America’s Premiere Turquoise Expert – is Right Here in Washington
America’s Premiere Turquoise Expert - is Right Here in Washington
Tom Freeland grew up around the gorgeous blue hue of Turquoise in Kingman, Arizona.
Ranching and mining (not necessarily in that order) were the top streams of income for residents in his hometown. He grew up around natives who sold their turquoise jewelry on rugs at parks and highway rest stops.
Tom's father taught him and his siblings the art of jewelry making - a skill he passed along to his children and a select few who have taken his classes.
Tom and Elisabeth Freeland own Elisabeth's Cottage By The Sea in historic Downtown Anacortes, on the corner of Commercial and 7th Street.
My father-in-law is a rockhound and passed along his passion for gems to my wife and son. Because of this - we love stopping at what we call the "Rock Shop" to see what Tom has on display.
It was on our visit, yesterday - that I paid attention and noticed his passion and expertise in all things turquoise. I told him that PBS’ “Antiques Roadshow” should use him as an on-camera appraiser.
He informed my family that turquoise is formed when “acidic water comes into contact with copper. The water and copper combination then forms veins or nuggets of stone.” Mining for copper and the subsequent process of separating the turquoise is rather time-consuming. With the ending of copper mining in America - only Mexico, Iran, Russia, and China are the only turquoise producers worldwide.
Between serving customers, Tom described to us - the large artifact on display
This carving was mined in the early 60s. It's now the largest carved piece of turquoise in America - the 3rd largest in the world.
It's proudly displayed with mirrors to show all the details.
The beautiful portion of calming blue was a huge hit at many rock exhibits around the country, until 1995. With its touring days done - it now rests - for all to admire at Tom's shop in downtown Anacortes.
It was shipped across the Pacific (twice - due to a mistake) and carved by 5 talented carvers in the Philippines.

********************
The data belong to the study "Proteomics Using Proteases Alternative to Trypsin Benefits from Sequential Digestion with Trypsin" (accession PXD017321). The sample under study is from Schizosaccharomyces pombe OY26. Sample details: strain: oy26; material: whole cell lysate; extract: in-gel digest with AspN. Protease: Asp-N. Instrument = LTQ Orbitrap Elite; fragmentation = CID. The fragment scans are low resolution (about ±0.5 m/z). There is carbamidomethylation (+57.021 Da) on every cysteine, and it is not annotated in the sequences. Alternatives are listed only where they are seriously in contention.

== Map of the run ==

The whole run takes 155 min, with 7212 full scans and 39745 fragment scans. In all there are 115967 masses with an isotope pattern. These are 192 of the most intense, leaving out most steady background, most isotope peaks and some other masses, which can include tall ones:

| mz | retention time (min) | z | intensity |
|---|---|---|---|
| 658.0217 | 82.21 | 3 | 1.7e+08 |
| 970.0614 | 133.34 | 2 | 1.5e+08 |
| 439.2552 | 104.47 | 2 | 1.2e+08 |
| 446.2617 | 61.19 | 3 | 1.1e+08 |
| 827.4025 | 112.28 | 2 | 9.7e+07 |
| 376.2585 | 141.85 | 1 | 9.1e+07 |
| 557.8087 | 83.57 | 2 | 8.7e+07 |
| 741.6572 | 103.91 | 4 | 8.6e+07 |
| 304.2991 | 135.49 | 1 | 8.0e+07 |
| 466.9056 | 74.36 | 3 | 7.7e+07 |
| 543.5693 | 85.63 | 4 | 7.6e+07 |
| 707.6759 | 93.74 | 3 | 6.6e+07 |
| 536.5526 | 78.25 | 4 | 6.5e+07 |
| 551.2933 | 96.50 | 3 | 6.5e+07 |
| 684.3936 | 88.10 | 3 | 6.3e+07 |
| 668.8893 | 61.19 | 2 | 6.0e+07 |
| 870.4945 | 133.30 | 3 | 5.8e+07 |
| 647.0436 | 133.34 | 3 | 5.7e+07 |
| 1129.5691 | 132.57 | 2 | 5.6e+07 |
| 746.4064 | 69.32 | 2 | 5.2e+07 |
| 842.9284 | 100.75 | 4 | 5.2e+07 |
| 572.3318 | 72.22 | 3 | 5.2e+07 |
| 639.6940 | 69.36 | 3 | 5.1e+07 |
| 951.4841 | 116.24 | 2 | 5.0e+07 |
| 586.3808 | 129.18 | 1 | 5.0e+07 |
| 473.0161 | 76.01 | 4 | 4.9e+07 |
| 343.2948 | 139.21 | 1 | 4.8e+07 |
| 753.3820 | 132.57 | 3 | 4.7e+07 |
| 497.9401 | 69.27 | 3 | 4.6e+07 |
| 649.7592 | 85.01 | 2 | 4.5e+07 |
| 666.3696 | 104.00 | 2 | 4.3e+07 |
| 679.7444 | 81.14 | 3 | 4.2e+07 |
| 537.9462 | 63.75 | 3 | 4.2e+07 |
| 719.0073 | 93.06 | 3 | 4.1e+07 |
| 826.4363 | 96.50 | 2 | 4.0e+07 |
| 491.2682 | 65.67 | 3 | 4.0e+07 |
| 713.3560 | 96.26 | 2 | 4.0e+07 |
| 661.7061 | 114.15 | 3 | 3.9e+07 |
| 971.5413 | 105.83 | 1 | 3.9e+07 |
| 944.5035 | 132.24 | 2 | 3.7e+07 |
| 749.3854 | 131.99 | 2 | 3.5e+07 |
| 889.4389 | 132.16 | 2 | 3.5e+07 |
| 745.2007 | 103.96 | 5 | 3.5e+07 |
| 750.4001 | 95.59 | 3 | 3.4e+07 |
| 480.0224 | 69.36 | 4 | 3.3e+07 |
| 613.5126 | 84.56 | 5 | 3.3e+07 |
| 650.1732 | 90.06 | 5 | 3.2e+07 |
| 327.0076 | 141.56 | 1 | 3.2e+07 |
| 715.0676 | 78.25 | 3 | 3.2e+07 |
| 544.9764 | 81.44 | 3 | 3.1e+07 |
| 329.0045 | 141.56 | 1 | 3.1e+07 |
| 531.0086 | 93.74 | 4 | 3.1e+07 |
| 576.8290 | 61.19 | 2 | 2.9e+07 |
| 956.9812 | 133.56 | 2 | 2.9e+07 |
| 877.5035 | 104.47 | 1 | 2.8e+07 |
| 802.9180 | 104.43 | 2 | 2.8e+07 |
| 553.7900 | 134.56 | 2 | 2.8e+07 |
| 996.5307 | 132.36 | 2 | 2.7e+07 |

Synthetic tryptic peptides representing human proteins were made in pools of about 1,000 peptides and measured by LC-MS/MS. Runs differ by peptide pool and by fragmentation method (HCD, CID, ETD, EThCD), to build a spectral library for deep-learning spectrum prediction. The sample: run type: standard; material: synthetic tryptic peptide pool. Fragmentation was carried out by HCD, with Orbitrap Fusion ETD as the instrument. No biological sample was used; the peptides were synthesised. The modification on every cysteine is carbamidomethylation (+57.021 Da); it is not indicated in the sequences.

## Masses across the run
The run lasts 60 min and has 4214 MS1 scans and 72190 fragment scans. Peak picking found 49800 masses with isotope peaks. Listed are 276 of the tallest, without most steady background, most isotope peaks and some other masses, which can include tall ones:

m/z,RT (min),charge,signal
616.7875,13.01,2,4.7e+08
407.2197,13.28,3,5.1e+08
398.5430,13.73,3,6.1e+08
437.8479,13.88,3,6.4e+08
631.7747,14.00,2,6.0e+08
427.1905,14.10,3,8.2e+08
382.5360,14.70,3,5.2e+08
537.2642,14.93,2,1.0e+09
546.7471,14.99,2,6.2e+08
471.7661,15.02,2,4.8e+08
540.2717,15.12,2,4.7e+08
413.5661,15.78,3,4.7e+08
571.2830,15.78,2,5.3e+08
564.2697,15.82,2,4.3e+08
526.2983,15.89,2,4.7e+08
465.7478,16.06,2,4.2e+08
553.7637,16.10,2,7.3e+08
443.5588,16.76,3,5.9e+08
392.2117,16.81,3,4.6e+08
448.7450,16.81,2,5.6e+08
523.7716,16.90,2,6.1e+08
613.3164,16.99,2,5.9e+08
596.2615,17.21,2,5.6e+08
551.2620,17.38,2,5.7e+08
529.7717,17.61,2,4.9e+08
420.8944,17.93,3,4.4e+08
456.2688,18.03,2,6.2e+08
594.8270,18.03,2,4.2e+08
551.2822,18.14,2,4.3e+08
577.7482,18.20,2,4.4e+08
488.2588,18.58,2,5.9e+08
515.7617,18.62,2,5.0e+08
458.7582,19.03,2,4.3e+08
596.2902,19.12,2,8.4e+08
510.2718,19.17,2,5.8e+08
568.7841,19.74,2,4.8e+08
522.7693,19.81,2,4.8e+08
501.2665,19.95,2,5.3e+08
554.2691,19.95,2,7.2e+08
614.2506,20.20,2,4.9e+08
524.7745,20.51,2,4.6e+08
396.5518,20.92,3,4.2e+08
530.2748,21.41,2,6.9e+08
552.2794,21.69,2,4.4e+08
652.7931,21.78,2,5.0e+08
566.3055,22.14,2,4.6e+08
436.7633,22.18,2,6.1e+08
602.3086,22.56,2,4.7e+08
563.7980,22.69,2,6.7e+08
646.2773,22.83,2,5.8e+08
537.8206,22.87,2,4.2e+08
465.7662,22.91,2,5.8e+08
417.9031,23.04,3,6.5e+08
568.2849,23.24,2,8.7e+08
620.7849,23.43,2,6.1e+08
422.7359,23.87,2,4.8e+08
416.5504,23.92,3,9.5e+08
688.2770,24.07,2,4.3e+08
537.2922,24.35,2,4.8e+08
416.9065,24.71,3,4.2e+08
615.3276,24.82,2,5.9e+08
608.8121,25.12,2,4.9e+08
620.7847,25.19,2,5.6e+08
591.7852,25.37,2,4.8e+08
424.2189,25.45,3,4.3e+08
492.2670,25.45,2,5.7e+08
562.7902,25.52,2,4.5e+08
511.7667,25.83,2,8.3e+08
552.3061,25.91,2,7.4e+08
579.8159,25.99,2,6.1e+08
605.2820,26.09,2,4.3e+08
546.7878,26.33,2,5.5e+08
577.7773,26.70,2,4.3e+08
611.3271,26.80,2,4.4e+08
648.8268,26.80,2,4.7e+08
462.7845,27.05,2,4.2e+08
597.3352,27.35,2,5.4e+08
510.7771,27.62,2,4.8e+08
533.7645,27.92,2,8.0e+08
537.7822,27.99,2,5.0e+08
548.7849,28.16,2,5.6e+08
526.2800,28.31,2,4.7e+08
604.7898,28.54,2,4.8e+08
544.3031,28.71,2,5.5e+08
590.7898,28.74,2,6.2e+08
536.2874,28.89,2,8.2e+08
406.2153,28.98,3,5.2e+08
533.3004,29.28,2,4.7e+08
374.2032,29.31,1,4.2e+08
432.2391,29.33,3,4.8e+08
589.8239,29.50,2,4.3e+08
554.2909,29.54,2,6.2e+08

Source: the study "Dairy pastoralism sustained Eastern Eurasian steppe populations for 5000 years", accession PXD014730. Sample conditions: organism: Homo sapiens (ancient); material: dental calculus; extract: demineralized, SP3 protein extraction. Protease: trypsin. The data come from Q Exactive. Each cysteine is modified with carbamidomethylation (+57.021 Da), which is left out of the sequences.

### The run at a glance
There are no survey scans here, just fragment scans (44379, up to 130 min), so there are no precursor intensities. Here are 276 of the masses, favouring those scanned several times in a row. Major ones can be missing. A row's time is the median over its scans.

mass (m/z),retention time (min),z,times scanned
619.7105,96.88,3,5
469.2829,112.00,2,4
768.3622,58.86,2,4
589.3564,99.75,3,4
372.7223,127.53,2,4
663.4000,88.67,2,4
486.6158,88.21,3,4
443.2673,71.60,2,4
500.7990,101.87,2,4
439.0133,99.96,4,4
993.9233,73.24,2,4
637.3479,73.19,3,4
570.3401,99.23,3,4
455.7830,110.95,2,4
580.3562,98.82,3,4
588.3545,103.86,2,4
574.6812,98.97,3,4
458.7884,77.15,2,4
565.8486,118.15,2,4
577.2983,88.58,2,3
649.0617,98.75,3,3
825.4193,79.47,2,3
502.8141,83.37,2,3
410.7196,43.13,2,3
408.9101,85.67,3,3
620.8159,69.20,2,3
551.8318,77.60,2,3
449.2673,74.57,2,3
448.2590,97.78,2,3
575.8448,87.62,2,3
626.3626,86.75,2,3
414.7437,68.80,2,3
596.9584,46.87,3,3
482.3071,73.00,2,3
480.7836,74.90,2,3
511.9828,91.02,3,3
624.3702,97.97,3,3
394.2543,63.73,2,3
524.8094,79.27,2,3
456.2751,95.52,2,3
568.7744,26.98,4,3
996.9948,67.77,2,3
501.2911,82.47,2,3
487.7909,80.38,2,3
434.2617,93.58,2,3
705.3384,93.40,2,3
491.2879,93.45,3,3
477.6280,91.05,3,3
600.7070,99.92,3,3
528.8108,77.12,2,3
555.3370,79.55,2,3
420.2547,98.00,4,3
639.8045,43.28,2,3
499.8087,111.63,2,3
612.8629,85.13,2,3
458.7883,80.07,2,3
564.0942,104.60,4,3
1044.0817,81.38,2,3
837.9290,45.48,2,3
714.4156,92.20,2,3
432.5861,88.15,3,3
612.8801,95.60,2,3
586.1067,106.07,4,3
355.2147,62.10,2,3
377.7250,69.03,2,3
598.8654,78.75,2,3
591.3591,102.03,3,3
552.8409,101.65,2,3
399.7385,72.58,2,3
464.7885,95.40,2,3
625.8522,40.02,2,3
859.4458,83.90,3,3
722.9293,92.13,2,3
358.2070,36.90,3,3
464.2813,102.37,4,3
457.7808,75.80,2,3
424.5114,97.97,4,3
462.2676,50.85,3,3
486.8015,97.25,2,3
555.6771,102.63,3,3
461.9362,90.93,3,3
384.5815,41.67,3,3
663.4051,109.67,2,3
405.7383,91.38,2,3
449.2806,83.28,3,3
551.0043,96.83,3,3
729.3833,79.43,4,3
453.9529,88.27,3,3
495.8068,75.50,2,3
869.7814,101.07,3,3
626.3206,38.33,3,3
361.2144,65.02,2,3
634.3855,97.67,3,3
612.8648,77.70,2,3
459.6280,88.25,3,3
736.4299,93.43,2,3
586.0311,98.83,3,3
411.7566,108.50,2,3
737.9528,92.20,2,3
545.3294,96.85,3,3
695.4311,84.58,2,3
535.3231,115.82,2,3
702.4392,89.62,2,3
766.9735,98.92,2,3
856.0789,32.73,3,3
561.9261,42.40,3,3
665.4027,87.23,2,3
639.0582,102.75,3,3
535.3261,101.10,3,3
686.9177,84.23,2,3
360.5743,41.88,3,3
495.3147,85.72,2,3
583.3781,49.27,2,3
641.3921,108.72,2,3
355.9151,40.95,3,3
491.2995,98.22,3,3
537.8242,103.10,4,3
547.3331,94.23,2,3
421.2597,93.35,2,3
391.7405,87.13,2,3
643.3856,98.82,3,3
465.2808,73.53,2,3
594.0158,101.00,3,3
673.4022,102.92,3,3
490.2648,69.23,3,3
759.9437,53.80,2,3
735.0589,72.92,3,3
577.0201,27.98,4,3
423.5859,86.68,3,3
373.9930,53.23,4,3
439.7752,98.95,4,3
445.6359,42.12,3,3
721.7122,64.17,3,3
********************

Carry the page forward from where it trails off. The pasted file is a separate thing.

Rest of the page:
Tom’s vast and expert knowledge of the Hualapai, Havasupai, and Mohave tribes is impressive. He shared how the native Americans in the American Southwest were forced to learn the art of jewelry making from the Spanish conquistadors.
The Spaniards' drive for precious metals - starting in the early 1500s - resulted in forcing the native peoples in the American Southwest into a slave-driven industry.
The immaculate jewelry-making skill forced upon them - has been passed down for generations. This unique skill was passed along to Tom. You can take a class and learn how to make jewelry.
A Cookbook brought the Freelands to Anacortes
I asked Tom what brought him and his family to the foot of the San Juan Islands.
A book called “Coastal and Cooking” featured recipes from restaurants on the West Coast.
The Freelands decided to visit the restaurants highlighted in the book - including two in Anacortes: “Calico Cupboard” and “Gere-a-Deli.” (both are still in business today.) They liked the area so much, that they kept coming back and eventually made Anacortes their home.
If a turquoise beaded necklace, ring, earring, or belt is something you’re looking for - then take a road trip to Anacortes, Washington, and find Elisabeth’s Cottage By The Sea.
Elisabeth's Cottage By The Sea: 619 Commercial Ave, Anacortes, WA 98221
360-588-1890 - elisabethscottagebythesea.com
42 Famous Alumni from Washington State High Schools
Gallery Credit: Reesha Cosby